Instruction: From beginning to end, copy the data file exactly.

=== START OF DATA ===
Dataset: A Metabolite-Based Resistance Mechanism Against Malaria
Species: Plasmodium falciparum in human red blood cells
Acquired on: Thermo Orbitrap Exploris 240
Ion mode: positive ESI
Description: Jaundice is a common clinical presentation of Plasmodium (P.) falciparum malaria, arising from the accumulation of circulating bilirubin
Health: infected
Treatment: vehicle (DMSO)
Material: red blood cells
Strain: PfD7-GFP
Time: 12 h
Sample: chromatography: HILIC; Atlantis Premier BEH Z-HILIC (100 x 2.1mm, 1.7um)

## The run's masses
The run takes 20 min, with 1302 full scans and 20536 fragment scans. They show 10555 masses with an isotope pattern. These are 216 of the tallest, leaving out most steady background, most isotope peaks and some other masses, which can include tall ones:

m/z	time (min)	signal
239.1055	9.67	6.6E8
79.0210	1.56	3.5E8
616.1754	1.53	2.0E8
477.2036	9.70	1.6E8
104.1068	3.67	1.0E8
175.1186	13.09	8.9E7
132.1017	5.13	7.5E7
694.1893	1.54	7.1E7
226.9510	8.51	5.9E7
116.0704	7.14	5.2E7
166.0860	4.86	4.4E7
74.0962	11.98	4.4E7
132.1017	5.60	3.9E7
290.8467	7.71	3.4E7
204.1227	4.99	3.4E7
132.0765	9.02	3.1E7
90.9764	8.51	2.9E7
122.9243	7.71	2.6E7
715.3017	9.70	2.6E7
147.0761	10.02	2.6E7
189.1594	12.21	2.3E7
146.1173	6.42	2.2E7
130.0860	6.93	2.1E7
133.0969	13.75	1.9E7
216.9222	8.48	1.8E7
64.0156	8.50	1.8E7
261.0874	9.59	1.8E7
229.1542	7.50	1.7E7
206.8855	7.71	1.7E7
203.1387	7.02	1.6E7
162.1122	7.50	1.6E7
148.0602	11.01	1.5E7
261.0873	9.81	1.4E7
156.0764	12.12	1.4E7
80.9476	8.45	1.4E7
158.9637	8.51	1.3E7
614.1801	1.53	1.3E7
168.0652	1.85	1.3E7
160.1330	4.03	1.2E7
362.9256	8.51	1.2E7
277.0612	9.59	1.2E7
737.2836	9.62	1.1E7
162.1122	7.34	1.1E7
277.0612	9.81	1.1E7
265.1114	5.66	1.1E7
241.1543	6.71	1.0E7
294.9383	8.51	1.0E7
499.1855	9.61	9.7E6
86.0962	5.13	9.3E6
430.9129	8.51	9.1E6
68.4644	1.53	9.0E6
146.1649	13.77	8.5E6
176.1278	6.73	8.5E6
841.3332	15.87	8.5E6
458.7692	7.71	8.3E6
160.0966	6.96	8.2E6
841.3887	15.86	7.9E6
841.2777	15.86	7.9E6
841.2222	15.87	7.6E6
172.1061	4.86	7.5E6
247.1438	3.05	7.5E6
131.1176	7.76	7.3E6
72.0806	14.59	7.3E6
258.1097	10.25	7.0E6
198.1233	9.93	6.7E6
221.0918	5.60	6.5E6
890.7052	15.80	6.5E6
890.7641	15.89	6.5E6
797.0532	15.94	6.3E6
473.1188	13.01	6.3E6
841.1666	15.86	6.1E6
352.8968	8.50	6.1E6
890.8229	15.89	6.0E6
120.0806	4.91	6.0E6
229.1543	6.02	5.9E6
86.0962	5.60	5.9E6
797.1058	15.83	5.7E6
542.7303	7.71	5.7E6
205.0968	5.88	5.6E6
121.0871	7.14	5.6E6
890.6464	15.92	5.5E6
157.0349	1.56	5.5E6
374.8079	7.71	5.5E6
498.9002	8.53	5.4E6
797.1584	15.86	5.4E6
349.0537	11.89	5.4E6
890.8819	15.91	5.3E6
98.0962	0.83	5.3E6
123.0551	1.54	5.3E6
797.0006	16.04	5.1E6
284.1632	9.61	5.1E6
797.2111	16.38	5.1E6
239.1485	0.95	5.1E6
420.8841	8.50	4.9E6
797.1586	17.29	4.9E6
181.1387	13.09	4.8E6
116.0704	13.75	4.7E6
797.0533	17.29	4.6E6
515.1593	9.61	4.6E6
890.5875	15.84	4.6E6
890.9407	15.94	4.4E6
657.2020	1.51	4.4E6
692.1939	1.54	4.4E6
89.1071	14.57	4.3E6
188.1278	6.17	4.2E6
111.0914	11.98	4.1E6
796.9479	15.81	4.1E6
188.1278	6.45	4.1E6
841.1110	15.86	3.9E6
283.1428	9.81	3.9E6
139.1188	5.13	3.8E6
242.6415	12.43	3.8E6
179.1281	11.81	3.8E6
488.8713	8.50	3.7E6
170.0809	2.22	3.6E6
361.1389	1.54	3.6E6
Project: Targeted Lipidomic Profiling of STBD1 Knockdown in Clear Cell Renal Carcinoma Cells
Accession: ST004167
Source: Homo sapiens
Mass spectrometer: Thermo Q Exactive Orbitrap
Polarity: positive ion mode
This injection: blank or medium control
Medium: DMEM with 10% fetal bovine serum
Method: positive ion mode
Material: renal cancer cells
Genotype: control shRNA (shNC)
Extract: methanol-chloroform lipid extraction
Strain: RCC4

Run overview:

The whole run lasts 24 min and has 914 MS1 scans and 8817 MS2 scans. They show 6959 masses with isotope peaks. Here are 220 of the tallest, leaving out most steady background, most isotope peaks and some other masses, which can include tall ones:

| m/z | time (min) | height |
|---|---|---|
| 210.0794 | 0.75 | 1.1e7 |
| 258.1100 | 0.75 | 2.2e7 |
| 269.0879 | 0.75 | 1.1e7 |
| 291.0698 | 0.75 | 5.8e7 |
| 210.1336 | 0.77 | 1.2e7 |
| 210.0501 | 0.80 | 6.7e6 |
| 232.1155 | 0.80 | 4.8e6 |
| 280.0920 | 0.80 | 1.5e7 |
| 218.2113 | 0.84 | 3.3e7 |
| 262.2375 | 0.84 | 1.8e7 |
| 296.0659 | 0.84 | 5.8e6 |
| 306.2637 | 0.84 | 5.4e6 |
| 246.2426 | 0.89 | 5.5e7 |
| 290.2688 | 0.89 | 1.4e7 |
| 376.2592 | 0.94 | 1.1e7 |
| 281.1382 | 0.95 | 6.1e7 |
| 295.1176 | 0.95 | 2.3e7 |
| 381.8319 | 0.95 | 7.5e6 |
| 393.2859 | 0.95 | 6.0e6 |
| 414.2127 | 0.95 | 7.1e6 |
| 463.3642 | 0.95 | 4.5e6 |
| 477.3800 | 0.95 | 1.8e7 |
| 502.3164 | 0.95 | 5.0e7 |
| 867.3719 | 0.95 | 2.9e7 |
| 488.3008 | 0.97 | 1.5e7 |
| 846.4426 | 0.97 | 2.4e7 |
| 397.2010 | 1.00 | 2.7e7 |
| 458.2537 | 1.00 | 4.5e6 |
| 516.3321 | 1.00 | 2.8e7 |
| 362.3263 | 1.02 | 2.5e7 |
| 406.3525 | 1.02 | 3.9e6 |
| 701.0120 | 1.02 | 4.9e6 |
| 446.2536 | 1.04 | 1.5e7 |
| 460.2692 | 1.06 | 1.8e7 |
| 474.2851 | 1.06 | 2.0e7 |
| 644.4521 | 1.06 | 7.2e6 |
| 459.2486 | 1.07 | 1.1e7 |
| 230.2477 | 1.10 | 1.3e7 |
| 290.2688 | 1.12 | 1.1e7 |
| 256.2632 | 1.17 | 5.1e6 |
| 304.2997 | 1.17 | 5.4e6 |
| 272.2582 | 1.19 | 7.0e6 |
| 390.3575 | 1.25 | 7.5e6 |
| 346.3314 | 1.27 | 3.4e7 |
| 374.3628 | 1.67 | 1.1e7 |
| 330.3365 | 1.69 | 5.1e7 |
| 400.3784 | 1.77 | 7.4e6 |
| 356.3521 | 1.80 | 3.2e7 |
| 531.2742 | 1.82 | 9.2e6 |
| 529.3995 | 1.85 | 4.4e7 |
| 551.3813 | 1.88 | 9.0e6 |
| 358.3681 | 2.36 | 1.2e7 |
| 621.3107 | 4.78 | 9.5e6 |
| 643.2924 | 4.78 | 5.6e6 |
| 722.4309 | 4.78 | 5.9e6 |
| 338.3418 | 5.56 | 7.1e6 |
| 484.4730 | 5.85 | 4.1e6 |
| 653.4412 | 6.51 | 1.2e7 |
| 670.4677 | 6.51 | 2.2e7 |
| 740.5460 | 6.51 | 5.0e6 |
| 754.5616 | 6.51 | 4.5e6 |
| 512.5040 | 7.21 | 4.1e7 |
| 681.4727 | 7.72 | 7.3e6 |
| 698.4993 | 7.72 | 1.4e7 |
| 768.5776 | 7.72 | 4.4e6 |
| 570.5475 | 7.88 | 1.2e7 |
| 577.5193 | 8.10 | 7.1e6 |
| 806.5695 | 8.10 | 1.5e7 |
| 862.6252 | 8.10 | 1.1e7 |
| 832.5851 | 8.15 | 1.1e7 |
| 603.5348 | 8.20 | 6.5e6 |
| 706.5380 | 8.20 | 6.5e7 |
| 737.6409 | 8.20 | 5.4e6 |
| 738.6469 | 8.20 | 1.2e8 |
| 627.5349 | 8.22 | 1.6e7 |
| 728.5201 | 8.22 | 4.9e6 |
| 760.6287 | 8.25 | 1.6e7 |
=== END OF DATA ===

Dataset: A Metabolite-Based Resistance Mechanism Against Malaria
Species: Plasmodium falciparum in human red blood cells
Acquired on: Thermo Orbitrap Exploris 240
Ion mode: positive ESI
Description: Jaundice is a common clinical presentation of Plasmodium (P.) falciparum malaria, arising from the accumulation of circulating bilirubin
Health: infected
Treatment: vehicle (DMSO)
Material: red blood cells
Strain: PfD7-GFP
Time: 12 h
Sample: chromatography: HILIC; Atlantis Premier BEH Z-HILIC (100 x 2.1mm, 1.7um)

## The run's masses
The run takes 20 min, with 1302 full scans and 20536 fragment scans. They show 10555 masses with an isotope pattern. These are 216 of the tallest, leaving out most steady background, most isotope peaks and some other masses, which can include tall ones:

m/z	time (min)	signal
239.1055	9.67	6.6E8
79.0210	1.56	3.5E8
616.1754	1.53	2.0E8
477.2036	9.70	1.6E8
104.1068	3.67	1.0E8
175.1186	13.09	8.9E7
132.1017	5.13	7.5E7
694.1893	1.54	7.1E7
226.9510	8.51	5.9E7
116.0704	7.14	5.2E7
166.0860	4.86	4.4E7
74.0962	11.98	4.4E7
132.1017	5.60	3.9E7
290.8467	7.71	3.4E7
204.1227	4.99	3.4E7
132.0765	9.02	3.1E7
90.9764	8.51	2.9E7
122.9243	7.71	2.6E7
715.3017	9.70	2.6E7
147.0761	10.02	2.6E7
189.1594	12.21	2.3E7
146.1173	6.42	2.2E7
130.0860	6.93	2.1E7
133.0969	13.75	1.9E7
216.9222	8.48	1.8E7
64.0156	8.50	1.8E7
261.0874	9.59	1.8E7
229.1542	7.50	1.7E7
206.8855	7.71	1.7E7
203.1387	7.02	1.6E7
162.1122	7.50	1.6E7
148.0602	11.01	1.5E7
261.0873	9.81	1.4E7
156.0764	12.12	1.4E7
80.9476	8.45	1.4E7
158.9637	8.51	1.3E7
614.1801	1.53	1.3E7
168.0652	1.85	1.3E7
160.1330	4.03	1.2E7
362.9256	8.51	1.2E7
277.0612	9.59	1.2E7
737.2836	9.62	1.1E7
162.1122	7.34	1.1E7
277.0612	9.81	1.1E7
265.1114	5.66	1.1E7
241.1543	6.71	1.0E7
294.9383	8.51	1.0E7
499.1855	9.61	9.7E6
86.0962	5.13	9.3E6
430.9129	8.51	9.1E6
68.4644	1.53	9.0E6
146.1649	13.77	8.5E6
176.1278	6.73	8.5E6
841.3332	15.87	8.5E6
458.7692	7.71	8.3E6
160.0966	6.96	8.2E6
841.3887	15.86	7.9E6
841.2777	15.86	7.9E6
841.2222	15.87	7.6E6
172.1061	4.86	7.5E6
247.1438	3.05	7.5E6
131.1176	7.76	7.3E6
72.0806	14.59	7.3E6
258.1097	10.25	7.0E6
198.1233	9.93	6.7E6
221.0918	5.60	6.5E6
890.7052	15.80	6.5E6
890.7641	15.89	6.5E6
797.0532	15.94	6.3E6
473.1188	13.01	6.3E6
841.1666	15.86	6.1E6
352.8968	8.50	6.1E6
890.8229	15.89	6.0E6
120.0806	4.91	6.0E6
229.1543	6.02	5.9E6
86.0962	5.60	5.9E6
797.1058	15.83	5.7E6
542.7303	7.71	5.7E6
205.0968	5.88	5.6E6
121.0871	7.14	5.6E6
890.6464	15.92	5.5E6
157.0349	1.56	5.5E6
374.8079	7.71	5.5E6
498.9002	8.53	5.4E6
797.1584	15.86	5.4E6
349.0537	11.89	5.4E6
890.8819	15.91	5.3E6
98.0962	0.83	5.3E6
123.0551	1.54	5.3E6
797.0006	16.04	5.1E6
284.1632	9.61	5.1E6
797.2111	16.38	5.1E6
239.1485	0.95	5.1E6
420.8841	8.50	4.9E6
797.1586	17.29	4.9E6
181.1387	13.09	4.8E6
116.0704	13.75	4.7E6
797.0533	17.29	4.6E6
515.1593	9.61	4.6E6
890.5875	15.84	4.6E6
890.9407	15.94	4.4E6
657.2020	1.51	4.4E6
692.1939	1.54	4.4E6
89.1071	14.57	4.3E6
188.1278	6.17	4.2E6
111.0914	11.98	4.1E6
796.9479	15.81	4.1E6
188.1278	6.45	4.1E6
841.1110	15.86	3.9E6
283.1428	9.81	3.9E6
139.1188	5.13	3.8E6
242.6415	12.43	3.8E6
179.1281	11.81	3.8E6
488.8713	8.50	3.7E6
170.0809	2.22	3.6E6
361.1389	1.54	3.6E6
Project: Targeted Lipidomic Profiling of STBD1 Knockdown in Clear Cell Renal Carcinoma Cells
Accession: ST004167
Source: Homo sapiens
Mass spectrometer: Thermo Q Exactive Orbitrap
Polarity: positive ion mode
This injection: blank or medium control
Medium: DMEM with 10% fetal bovine serum
Method: positive ion mode
Material: renal cancer cells
Genotype: control shRNA (shNC)
Extract: methanol-chloroform lipid extraction
Strain: RCC4

Run overview:

The whole run lasts 24 min and has 914 MS1 scans and 8817 MS2 scans. They show 6959 masses with isotope peaks. Here are 220 of the tallest, leaving out most steady background, most isotope peaks and some other masses, which can include tall ones:

| m/z | time (min) | height |
|---|---|---|
| 210.0794 | 0.75 | 1.1e7 |
| 258.1100 | 0.75 | 2.2e7 |
| 269.0879 | 0.75 | 1.1e7 |
| 291.0698 | 0.75 | 5.8e7 |
| 210.1336 | 0.77 | 1.2e7 |
| 210.0501 | 0.80 | 6.7e6 |
| 232.1155 | 0.80 | 4.8e6 |
| 280.0920 | 0.80 | 1.5e7 |
| 218.2113 | 0.84 | 3.3e7 |
| 262.2375 | 0.84 | 1.8e7 |
| 296.0659 | 0.84 | 5.8e6 |
| 306.2637 | 0.84 | 5.4e6 |
| 246.2426 | 0.89 | 5.5e7 |
| 290.2688 | 0.89 | 1.4e7 |
| 376.2592 | 0.94 | 1.1e7 |
| 281.1382 | 0.95 | 6.1e7 |
| 295.1176 | 0.95 | 2.3e7 |
| 381.8319 | 0.95 | 7.5e6 |
| 393.2859 | 0.95 | 6.0e6 |
| 414.2127 | 0.95 | 7.1e6 |
| 463.3642 | 0.95 | 4.5e6 |
| 477.3800 | 0.95 | 1.8e7 |
| 502.3164 | 0.95 | 5.0e7 |
| 867.3719 | 0.95 | 2.9e7 |
| 488.3008 | 0.97 | 1.5e7 |
| 846.4426 | 0.97 | 2.4e7 |
| 397.2010 | 1.00 | 2.7e7 |
| 458.2537 | 1.00 | 4.5e6 |
| 516.3321 | 1.00 | 2.8e7 |
| 362.3263 | 1.02 | 2.5e7 |
| 406.3525 | 1.02 | 3.9e6 |
| 701.0120 | 1.02 | 4.9e6 |
| 446.2536 | 1.04 | 1.5e7 |
| 460.2692 | 1.06 | 1.8e7 |
| 474.2851 | 1.06 | 2.0e7 |
| 644.4521 | 1.06 | 7.2e6 |
| 459.2486 | 1.07 | 1.1e7 |
| 230.2477 | 1.10 | 1.3e7 |
| 290.2688 | 1.12 | 1.1e7 |
| 256.2632 | 1.17 | 5.1e6 |
| 304.2997 | 1.17 | 5.4e6 |
| 272.2582 | 1.19 | 7.0e6 |
| 390.3575 | 1.25 | 7.5e6 |
| 346.3314 | 1.27 | 3.4e7 |
| 374.3628 | 1.67 | 1.1e7 |
| 330.3365 | 1.69 | 5.1e7 |
| 400.3784 | 1.77 | 7.4e6 |
| 356.3521 | 1.80 | 3.2e7 |
| 531.2742 | 1.82 | 9.2e6 |
| 529.3995 | 1.85 | 4.4e7 |
| 551.3813 | 1.88 | 9.0e6 |
| 358.3681 | 2.36 | 1.2e7 |
| 621.3107 | 4.78 | 9.5e6 |
| 643.2924 | 4.78 | 5.6e6 |
| 722.4309 | 4.78 | 5.9e6 |
| 338.3418 | 5.56 | 7.1e6 |
| 484.4730 | 5.85 | 4.1e6 |
| 653.4412 | 6.51 | 1.2e7 |
| 670.4677 | 6.51 | 2.2e7 |
| 740.5460 | 6.51 | 5.0e6 |
| 754.5616 | 6.51 | 4.5e6 |
| 512.5040 | 7.21 | 4.1e7 |
| 681.4727 | 7.72 | 7.3e6 |
| 698.4993 | 7.72 | 1.4e7 |
| 768.5776 | 7.72 | 4.4e6 |
| 570.5475 | 7.88 | 1.2e7 |
| 577.5193 | 8.10 | 7.1e6 |
| 806.5695 | 8.10 | 1.5e7 |
| 862.6252 | 8.10 | 1.1e7 |
| 832.5851 | 8.15 | 1.1e7 |
| 603.5348 | 8.20 | 6.5e6 |
| 706.5380 | 8.20 | 6.5e7 |
| 737.6409 | 8.20 | 5.4e6 |
| 738.6469 | 8.20 | 1.2e8 |
| 627.5349 | 8.22 | 1.6e7 |
| 728.5201 | 8.22 | 4.9e6 |
| 760.6287 | 8.25 | 1.6e7 |